Book III of the Pagans Trilogy.
It is 3000 BC. The cult of the Earth Goddess is controlled throughout the vast empire of Europe by the secretive and unscrupulous Red Order, the priesthood which manipulates all power for its own ends. The land that is now called England has been annexed and its lord, Brennis Gehan Fifth, betrayed and murdered. The Lady Altheme, his consort, has escaped to the forest. She is carrying his son, Paoul, rightful inheritor of the Valdoe domain.
In the grounds below his fortress Lord Heite, Gehan of the Gehans, had built a small pavilion by the lake. On spring mornings such as this he liked – when the burden of his duties allowed – to come here to meditate or perhaps to receive in privacy an especially favoured guest. Constructed of fragrant timber, five-sided, and with a gently sloping roof, the pavilion stood at the water’s edge and allowed the occupants to hear each nuance of the quiet surge of ripples on the shore.
The sun had just come out: the ripples were being repeated as a network of light on the cedar uprights and supports, on the lintel and across part of the ceiling. A chiffchaff began to sing from the leafless sallows. Lord Heite looked down again, at the water, and breathed deeply. He was at peace. He had made the right decision.
A dry branch snapped on the path behind the pavilion. His bodyguards were waiting at a distance, on duty in the grove. They had let his guest come through.
“Please join me, General Teshe,” he said, and looked round.
The general mounted the steps and, bringing his bulky form to a halt, gave a correct but informal salute. His eyes were friendly; his broad, blond-bearded features were about to break into a smile. He had been travelling all night, but he looked, as ever, immaculate. The grey leather of his dress armour creaked softly as he accepted the unspoken invitation to seat himself beside his lord. In the regulation manner he drew about him his finely woven cloak, grey and darker grey, edged with black serpents along the hem. His kneeboots gleamed. Even when seated, he kept his shoulders perfectly square; yet he was also at ease. There was something permanent about the man, timeless, infallible. It had been the same twenty years ago, when he and Lord Heite had been boys together at the academy. “Well, Kasha,” said Lord Heite, free now from the ears of his entourage. “Tell me. How are you?”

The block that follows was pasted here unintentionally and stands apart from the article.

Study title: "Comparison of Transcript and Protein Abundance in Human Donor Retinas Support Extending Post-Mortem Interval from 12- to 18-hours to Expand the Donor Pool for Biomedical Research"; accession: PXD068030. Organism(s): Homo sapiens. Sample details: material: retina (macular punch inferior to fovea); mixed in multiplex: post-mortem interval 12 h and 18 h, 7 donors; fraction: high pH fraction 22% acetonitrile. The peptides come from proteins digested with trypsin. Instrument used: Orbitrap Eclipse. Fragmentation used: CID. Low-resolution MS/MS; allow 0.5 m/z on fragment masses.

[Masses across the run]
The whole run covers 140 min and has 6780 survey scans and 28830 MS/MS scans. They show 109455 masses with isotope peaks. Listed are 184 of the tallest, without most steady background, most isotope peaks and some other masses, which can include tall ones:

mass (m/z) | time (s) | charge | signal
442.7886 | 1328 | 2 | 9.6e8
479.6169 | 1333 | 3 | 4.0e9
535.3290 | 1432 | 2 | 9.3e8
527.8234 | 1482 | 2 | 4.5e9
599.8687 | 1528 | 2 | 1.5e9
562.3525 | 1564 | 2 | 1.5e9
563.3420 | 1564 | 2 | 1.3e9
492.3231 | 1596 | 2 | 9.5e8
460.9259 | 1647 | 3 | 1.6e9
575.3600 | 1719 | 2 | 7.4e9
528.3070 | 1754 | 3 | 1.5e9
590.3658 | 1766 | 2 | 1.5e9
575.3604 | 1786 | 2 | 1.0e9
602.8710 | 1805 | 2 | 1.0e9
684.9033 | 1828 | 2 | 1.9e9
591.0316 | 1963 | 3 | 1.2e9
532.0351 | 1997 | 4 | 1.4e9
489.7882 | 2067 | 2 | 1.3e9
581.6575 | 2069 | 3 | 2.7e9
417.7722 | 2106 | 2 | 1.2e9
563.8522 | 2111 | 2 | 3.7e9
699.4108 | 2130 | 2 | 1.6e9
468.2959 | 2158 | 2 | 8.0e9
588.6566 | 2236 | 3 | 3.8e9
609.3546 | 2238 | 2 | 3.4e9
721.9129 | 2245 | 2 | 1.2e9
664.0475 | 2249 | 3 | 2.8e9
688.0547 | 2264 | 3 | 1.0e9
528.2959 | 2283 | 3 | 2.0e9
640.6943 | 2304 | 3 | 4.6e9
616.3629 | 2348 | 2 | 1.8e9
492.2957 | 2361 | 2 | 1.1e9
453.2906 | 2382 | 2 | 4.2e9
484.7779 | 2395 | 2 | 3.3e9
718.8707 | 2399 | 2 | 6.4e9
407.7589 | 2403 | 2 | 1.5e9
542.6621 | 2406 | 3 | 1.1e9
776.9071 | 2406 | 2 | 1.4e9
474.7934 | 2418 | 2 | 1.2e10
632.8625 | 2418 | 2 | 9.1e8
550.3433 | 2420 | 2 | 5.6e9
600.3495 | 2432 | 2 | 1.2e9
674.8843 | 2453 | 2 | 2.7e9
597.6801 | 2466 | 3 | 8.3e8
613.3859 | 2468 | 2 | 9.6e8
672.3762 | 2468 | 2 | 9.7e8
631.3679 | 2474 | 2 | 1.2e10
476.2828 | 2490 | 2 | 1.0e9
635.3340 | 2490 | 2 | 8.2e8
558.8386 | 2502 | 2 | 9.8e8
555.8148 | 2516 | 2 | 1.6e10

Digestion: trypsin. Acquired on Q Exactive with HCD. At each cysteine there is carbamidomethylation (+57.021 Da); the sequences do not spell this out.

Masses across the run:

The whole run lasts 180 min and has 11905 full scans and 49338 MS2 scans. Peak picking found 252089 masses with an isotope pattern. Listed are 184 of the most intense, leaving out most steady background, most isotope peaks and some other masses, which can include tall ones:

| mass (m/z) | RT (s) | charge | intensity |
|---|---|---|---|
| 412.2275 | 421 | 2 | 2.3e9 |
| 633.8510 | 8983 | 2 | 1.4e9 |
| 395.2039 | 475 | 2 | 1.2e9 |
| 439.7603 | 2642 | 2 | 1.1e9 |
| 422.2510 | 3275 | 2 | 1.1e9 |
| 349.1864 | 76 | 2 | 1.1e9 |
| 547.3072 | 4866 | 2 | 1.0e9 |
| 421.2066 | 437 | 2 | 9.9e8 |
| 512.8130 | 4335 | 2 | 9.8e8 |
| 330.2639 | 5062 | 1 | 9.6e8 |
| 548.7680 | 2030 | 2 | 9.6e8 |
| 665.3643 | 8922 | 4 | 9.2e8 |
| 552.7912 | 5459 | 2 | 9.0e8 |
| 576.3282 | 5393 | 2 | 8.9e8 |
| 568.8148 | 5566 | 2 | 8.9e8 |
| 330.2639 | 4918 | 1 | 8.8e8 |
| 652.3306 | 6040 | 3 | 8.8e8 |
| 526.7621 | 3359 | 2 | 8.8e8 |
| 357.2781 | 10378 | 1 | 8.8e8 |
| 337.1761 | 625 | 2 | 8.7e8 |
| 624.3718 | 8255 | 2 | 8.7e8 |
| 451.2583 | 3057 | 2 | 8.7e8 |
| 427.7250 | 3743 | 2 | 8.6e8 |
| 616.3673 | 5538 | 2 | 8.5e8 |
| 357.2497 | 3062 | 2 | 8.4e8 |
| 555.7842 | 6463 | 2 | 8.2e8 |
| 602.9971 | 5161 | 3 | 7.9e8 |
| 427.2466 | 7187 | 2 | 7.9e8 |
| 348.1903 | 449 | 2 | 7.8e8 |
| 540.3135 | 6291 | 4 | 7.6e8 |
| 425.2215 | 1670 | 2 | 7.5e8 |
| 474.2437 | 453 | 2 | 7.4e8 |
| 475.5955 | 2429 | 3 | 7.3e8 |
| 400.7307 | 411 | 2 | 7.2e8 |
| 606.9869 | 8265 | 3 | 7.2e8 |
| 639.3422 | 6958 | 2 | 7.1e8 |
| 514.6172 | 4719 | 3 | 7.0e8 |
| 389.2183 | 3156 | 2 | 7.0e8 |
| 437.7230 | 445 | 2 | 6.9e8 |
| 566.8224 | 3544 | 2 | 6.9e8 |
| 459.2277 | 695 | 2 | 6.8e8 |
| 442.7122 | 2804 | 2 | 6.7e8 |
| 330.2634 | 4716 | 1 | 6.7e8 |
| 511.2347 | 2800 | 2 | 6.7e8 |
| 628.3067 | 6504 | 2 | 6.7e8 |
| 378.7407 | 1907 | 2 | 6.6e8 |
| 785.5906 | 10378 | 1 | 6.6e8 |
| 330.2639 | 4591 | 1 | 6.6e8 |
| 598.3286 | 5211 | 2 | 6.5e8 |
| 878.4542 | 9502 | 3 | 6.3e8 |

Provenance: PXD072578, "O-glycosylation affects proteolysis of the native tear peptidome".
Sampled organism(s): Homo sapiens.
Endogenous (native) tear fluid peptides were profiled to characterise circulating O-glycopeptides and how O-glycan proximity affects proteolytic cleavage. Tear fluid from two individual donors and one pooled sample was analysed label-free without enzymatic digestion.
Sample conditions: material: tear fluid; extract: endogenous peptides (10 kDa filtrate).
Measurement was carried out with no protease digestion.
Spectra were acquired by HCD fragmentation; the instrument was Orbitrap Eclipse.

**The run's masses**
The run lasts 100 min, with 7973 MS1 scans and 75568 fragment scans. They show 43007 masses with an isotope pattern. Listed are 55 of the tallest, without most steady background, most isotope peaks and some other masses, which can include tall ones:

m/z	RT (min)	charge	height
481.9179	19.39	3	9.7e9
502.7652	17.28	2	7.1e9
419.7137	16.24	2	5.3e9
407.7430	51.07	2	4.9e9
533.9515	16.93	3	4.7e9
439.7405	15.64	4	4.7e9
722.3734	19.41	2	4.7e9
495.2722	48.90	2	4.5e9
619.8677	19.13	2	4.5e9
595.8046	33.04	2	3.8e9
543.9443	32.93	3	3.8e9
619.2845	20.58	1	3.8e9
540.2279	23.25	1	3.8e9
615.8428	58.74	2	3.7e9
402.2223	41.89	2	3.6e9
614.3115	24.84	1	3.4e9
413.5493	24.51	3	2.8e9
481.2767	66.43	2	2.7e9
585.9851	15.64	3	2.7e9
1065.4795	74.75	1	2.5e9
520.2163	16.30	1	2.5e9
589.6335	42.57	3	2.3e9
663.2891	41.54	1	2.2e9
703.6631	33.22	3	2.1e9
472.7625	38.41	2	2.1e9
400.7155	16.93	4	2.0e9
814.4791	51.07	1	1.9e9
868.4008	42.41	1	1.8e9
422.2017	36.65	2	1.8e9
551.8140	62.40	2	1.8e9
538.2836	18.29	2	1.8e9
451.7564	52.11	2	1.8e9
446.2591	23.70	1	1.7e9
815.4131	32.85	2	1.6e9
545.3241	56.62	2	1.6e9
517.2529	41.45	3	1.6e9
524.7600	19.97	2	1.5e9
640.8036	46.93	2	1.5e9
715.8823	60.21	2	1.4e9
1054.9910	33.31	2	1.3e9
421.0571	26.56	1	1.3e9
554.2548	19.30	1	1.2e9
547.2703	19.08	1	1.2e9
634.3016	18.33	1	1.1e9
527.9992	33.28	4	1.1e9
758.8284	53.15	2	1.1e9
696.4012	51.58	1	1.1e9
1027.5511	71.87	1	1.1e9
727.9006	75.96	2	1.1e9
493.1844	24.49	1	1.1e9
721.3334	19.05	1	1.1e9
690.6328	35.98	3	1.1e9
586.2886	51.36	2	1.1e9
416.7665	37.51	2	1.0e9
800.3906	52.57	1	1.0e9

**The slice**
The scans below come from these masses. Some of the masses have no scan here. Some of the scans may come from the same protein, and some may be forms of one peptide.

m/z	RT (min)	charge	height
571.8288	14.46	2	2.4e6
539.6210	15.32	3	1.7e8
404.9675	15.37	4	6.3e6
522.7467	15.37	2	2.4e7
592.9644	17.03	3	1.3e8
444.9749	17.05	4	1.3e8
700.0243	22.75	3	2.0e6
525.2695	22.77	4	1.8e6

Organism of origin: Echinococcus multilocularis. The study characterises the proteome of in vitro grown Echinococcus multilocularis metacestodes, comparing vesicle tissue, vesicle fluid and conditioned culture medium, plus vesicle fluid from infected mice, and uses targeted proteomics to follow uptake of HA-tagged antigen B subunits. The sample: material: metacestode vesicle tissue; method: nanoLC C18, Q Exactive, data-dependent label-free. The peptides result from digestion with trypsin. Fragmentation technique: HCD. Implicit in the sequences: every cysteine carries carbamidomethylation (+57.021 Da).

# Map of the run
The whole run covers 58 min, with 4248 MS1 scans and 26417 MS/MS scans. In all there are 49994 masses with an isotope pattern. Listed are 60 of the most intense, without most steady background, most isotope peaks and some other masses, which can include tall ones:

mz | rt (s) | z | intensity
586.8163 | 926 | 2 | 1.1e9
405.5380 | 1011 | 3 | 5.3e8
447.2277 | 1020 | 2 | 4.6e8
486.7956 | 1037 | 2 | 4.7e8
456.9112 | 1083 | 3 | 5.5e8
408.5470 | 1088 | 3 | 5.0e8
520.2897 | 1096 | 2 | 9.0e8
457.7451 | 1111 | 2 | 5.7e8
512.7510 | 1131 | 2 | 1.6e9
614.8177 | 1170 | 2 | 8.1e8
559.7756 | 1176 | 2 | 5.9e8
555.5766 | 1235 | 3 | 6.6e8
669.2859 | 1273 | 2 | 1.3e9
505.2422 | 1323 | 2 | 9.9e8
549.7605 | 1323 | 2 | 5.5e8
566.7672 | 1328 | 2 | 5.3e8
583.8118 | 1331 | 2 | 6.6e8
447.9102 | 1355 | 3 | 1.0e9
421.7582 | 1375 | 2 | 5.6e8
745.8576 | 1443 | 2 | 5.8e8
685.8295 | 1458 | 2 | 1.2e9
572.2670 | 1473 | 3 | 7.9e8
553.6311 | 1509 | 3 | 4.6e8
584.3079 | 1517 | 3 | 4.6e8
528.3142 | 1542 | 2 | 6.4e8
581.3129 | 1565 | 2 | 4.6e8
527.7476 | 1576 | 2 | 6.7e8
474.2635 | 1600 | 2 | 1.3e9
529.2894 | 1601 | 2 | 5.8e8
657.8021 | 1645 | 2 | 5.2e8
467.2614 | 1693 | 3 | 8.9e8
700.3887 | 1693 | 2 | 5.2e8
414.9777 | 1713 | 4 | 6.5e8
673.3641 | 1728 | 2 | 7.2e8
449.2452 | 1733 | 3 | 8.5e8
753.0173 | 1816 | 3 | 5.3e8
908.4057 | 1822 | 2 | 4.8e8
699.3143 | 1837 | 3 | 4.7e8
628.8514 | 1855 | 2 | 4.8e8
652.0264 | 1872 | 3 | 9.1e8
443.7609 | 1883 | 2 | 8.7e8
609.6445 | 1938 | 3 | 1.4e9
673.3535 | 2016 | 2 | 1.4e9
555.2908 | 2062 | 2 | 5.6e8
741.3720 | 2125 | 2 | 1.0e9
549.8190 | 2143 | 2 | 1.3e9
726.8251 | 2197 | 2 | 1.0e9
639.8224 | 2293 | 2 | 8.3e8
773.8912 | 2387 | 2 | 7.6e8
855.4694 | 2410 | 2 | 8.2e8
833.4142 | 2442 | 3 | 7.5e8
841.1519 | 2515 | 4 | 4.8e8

“Growing older, liege.” The smile broadened; his teeth were white. “The pagans in my care would age even Heite Gehan.”
“How did you once describe them? ‘Fractious’? Was that the word?”
“Let us say that their resentment of authority is second only to their idleness.” “On the contrary, Kasha. You have tamed them remarkably quickly. The returns from your province tell me so.”
“You flatter me, my lord. Much remains to be done.”
“But not by you.” For a moment Lord Heite regarded the peaceful waters of the lake. Then he said, “Do you remember my kinsman, Brennis Gehan Fifth?”
“His father tried to make the island country independent of the mainland. When he inherited Valdoe, Brennis Fifth pursued much the same idea. We tolerated the position until he, fortunately or otherwise, went out of his mind. It then became necessary to replace him.” “With General Hewzane,” General Teshe recalled.
“Exactly. That was seven years ago. Did you ever meet Torin Hewzane?”
“Yes, my lord. He is of the Garland.”
“Well, now of course he is Lord Brennis. Unlike you, Kasha, he lets such titles go to his head. I must say he has disappointed us. A mistake was made. We misjudged him.”
General Teshe sat forward, incredulous.